Under the Sea - Captain Sonar Review

Under the sea, under the sea, Darling it's it's not, the Engines are exploding our Sonar isn't up and.... OH MY GOD THE ENEMY HAS LAUNCHED A TORPEDO!

Such is the way with the latest release from Matagot Editions the team game Captain Sonar which is basically Battleships turned up to 11. All the way up.

Captain Sonar is a deceptively simple box filled hiding a tense, hilarious and incredibly fun team experience. With just some thick cardboard screens, some dry wipe sheets depicting different stations and a bunch of dry erase pens you and up to 7 friends will man submarines and attempt to blow each other out of the water. Ready to sign up? Let's see what role you are best suited for:

Captain: In front of you is a map made up of 4 or more sectors and rows and columns, much like in Battleship. You will tell the rest of you team which direction you are heading in. You will mark you direction on the map. When you want you can launch torpedos, mines, sonar, drones and run silent. Simple right.

Captain and Radio operator Station
Radio Operator: You have a map just like the Captain, but you also have an acetate sheet to put over it. You are going to listen to the other Captain give directions to his sub and draw the path they are taking. Move that path around the map underneath and work out where the other team is. Easy peasy.

First Mate: As the Captain's right hand you will be getting the ship's systems ready for use. As the sub moves you can prepare whatever system you want, coordinate with the Captain to make sure it is the right one at the right time. Nice and relaxed.

Weapons, Detection and Run Silent. The scenario one is only used in certain maps.
Engineer: As Engineer you are going to be attending to the various systems on the ship and trying to make sure the systems the First Mate is preparing are ready when the Captain wants them and the Radio Operator let's you know you are in position. Yes you can pretend to be Scotty.

Engineering Station. Orange, yellow and grey circuits visible. 
The 4 stations from top to bottom: Radio Operator, Captain, First Mate and Engineer
The various systems that the First Mate activates and the Engineer tries to make ready are where the mechanics of the game really lie. Two weapons systems, mines and torpedos, two detection systems, sonar and drone and a 'get out of dodge' system called Silent Running.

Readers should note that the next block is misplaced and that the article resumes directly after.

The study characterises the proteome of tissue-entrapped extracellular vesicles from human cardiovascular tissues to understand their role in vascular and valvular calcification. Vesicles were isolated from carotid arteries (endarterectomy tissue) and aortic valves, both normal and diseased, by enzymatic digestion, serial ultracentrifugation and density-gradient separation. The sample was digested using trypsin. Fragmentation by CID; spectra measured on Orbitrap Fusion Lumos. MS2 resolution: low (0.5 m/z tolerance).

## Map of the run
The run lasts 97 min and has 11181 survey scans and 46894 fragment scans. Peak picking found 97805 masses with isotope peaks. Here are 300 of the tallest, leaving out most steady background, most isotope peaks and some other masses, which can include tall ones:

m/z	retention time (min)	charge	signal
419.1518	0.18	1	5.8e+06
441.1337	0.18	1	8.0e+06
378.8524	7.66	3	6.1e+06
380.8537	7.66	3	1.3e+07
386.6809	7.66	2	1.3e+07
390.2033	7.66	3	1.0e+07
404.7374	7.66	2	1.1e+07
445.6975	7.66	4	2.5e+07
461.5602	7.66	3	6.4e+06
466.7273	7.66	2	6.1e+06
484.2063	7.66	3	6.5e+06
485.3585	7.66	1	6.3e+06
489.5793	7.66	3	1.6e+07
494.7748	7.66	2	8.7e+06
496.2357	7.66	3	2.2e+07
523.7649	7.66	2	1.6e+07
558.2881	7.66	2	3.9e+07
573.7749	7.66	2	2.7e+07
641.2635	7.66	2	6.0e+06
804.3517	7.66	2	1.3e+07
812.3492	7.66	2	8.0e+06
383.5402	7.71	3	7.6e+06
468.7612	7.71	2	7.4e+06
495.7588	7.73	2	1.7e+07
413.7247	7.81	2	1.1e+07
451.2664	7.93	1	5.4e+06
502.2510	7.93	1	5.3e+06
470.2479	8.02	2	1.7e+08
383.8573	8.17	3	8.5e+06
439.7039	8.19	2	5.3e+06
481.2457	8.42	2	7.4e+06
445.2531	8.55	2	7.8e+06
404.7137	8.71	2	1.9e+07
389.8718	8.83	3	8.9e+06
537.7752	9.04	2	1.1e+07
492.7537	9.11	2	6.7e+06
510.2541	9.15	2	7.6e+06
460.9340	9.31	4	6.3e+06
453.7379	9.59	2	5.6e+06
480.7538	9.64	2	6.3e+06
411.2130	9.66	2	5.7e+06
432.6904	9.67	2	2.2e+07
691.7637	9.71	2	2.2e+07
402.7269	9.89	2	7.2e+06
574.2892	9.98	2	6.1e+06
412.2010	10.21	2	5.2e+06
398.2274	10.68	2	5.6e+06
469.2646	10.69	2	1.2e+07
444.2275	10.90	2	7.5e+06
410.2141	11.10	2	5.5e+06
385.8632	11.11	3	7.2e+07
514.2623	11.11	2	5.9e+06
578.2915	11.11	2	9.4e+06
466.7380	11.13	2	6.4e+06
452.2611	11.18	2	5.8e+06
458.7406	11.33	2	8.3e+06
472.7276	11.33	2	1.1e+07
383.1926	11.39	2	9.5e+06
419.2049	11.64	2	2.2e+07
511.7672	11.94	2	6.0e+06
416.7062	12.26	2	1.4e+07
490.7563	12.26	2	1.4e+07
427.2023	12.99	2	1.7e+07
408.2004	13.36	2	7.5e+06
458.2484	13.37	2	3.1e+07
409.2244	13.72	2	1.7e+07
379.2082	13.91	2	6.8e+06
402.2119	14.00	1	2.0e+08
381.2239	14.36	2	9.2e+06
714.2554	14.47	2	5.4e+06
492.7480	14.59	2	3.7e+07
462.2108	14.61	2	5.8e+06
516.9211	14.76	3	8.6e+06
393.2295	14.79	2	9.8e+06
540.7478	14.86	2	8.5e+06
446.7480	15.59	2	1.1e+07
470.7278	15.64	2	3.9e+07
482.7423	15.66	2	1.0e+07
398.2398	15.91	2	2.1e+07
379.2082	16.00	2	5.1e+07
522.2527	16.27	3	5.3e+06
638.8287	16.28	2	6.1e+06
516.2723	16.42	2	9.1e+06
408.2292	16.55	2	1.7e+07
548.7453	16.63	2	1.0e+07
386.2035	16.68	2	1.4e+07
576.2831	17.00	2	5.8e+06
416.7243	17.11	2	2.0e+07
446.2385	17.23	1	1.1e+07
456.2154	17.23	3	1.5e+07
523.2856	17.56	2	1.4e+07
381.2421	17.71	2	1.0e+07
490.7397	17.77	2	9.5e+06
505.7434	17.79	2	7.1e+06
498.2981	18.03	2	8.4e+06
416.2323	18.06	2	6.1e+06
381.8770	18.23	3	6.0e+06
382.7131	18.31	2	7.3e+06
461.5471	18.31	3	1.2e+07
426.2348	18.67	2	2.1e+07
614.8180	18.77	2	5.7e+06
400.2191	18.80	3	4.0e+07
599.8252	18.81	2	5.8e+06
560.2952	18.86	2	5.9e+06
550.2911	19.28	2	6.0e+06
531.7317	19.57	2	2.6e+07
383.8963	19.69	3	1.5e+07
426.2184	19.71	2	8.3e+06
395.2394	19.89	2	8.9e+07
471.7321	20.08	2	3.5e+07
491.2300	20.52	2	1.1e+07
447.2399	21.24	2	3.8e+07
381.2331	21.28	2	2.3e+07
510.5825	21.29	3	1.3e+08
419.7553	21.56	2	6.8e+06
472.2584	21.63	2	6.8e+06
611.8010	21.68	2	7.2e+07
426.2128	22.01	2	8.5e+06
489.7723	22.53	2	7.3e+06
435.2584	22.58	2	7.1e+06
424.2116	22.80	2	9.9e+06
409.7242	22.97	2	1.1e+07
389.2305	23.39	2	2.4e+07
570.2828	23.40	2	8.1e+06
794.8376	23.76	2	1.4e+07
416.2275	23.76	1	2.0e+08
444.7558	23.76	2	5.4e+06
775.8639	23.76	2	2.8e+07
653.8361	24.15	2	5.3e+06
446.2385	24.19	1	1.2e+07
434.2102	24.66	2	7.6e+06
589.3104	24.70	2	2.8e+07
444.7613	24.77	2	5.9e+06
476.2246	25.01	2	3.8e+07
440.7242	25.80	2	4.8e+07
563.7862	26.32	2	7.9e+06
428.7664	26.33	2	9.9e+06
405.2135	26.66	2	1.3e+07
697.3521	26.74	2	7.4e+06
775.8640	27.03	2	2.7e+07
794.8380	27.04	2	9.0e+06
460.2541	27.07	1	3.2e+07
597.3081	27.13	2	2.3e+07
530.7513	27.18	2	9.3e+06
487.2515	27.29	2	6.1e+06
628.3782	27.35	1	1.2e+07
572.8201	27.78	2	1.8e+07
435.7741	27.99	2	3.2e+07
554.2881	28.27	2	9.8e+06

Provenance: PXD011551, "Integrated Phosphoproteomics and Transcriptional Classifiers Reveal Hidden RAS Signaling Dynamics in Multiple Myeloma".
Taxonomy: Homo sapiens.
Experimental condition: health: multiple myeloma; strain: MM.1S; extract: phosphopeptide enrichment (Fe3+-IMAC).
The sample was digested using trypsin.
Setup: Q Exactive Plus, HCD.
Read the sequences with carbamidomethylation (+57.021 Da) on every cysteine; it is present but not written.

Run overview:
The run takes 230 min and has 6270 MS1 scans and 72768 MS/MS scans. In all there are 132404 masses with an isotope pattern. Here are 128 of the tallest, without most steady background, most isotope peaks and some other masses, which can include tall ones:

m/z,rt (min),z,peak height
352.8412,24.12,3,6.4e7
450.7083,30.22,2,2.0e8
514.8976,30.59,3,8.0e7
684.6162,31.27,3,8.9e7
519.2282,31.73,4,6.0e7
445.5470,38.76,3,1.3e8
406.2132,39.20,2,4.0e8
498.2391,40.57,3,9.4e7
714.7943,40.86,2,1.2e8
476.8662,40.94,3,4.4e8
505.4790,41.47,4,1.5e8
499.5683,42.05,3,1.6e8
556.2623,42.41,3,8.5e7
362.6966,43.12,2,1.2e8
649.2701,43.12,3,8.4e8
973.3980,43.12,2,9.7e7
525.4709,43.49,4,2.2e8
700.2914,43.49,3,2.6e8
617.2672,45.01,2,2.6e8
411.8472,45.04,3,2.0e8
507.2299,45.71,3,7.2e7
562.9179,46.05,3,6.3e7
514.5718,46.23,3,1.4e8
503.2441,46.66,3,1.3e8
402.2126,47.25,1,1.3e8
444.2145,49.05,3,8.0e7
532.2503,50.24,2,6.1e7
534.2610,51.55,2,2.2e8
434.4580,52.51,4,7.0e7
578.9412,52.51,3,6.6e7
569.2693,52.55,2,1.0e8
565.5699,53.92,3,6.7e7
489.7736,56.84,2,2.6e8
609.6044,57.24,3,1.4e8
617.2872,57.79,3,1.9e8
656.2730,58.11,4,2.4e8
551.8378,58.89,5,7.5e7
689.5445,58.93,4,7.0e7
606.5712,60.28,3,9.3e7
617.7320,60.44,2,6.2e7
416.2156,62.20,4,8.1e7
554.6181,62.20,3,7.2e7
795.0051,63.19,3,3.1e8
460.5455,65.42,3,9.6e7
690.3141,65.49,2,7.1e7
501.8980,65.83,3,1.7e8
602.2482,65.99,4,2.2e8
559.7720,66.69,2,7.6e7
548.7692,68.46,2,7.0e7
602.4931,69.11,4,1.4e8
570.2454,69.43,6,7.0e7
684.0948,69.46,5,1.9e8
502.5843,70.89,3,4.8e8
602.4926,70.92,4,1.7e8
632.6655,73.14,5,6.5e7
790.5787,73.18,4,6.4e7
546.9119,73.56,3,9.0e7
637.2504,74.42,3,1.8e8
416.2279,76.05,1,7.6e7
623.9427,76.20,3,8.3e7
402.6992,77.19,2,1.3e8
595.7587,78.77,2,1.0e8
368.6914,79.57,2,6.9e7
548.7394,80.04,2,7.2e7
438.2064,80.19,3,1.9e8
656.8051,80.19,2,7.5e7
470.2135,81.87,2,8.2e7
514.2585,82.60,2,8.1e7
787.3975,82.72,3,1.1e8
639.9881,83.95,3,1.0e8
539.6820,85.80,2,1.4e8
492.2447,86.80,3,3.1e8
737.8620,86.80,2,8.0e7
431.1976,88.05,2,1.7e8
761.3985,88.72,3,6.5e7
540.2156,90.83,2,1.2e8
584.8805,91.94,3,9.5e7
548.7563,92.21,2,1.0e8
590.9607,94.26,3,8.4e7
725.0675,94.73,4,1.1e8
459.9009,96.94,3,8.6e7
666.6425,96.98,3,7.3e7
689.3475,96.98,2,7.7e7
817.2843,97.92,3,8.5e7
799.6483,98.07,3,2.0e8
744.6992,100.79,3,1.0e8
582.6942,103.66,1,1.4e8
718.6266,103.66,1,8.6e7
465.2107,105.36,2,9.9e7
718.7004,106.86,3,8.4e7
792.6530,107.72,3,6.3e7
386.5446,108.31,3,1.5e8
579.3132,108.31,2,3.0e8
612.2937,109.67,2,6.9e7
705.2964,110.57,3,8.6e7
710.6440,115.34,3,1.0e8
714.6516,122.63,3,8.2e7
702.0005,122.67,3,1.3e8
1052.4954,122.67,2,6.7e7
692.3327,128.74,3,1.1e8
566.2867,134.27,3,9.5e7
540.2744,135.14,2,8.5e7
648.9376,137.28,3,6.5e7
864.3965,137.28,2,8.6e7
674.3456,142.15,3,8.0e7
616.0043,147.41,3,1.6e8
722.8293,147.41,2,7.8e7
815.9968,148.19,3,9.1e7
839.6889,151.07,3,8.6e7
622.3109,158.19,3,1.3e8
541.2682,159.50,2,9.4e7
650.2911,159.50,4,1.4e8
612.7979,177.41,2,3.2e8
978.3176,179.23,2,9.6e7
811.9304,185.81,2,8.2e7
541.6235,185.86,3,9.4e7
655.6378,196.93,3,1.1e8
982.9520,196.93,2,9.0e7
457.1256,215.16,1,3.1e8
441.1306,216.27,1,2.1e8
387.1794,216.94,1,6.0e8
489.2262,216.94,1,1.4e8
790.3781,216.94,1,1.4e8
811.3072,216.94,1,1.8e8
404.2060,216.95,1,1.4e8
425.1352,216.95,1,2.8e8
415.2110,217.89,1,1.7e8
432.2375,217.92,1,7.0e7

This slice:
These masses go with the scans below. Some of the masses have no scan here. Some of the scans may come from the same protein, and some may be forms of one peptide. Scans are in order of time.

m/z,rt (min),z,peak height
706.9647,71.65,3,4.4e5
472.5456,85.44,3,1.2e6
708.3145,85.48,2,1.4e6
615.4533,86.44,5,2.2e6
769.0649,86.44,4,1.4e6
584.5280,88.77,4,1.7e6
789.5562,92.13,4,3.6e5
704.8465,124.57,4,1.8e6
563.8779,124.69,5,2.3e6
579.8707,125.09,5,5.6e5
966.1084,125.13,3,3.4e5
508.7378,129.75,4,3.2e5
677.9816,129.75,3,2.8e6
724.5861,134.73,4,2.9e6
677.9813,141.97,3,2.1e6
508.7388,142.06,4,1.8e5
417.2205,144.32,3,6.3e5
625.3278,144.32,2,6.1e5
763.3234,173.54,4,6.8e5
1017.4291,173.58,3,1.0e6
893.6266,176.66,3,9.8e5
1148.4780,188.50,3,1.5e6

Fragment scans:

The first two do damage much as you would expect though you can plant multiple mines then activate them later. The detection systems are really smart. Drone allows you to ask which Sector the other team is in and they must answer truthfully. The Sonar forces the other team to give you two bits of information: column, row or sector. However, one is true and the other is false. Yes you can use both systems to really narrow things down but making sure both are up and ready at the same time is pretty hard. The last system, Silent Running, allows you to move up to 4 spaces in a direction without announcing the move, essential for getting away at the last moment.

The Engineer meanwhile is crossing out a circle in the sector of their control panel that relates to the direction the Captain has just announced. Too much movement in one direction and the section gets wiped but the ship takes a damage. You also have circuits of systems meaning that if you can move in just the right way the ship will self heal without taking any damage.

So that sounds all pretty simple doesn't it. Positively relaxed. The first go through you even play it at a fairly relaxed pace, each captain taking it turn about to give an order, wait for their Engineer and First Mate to give the OK then passing to the other team. Easy.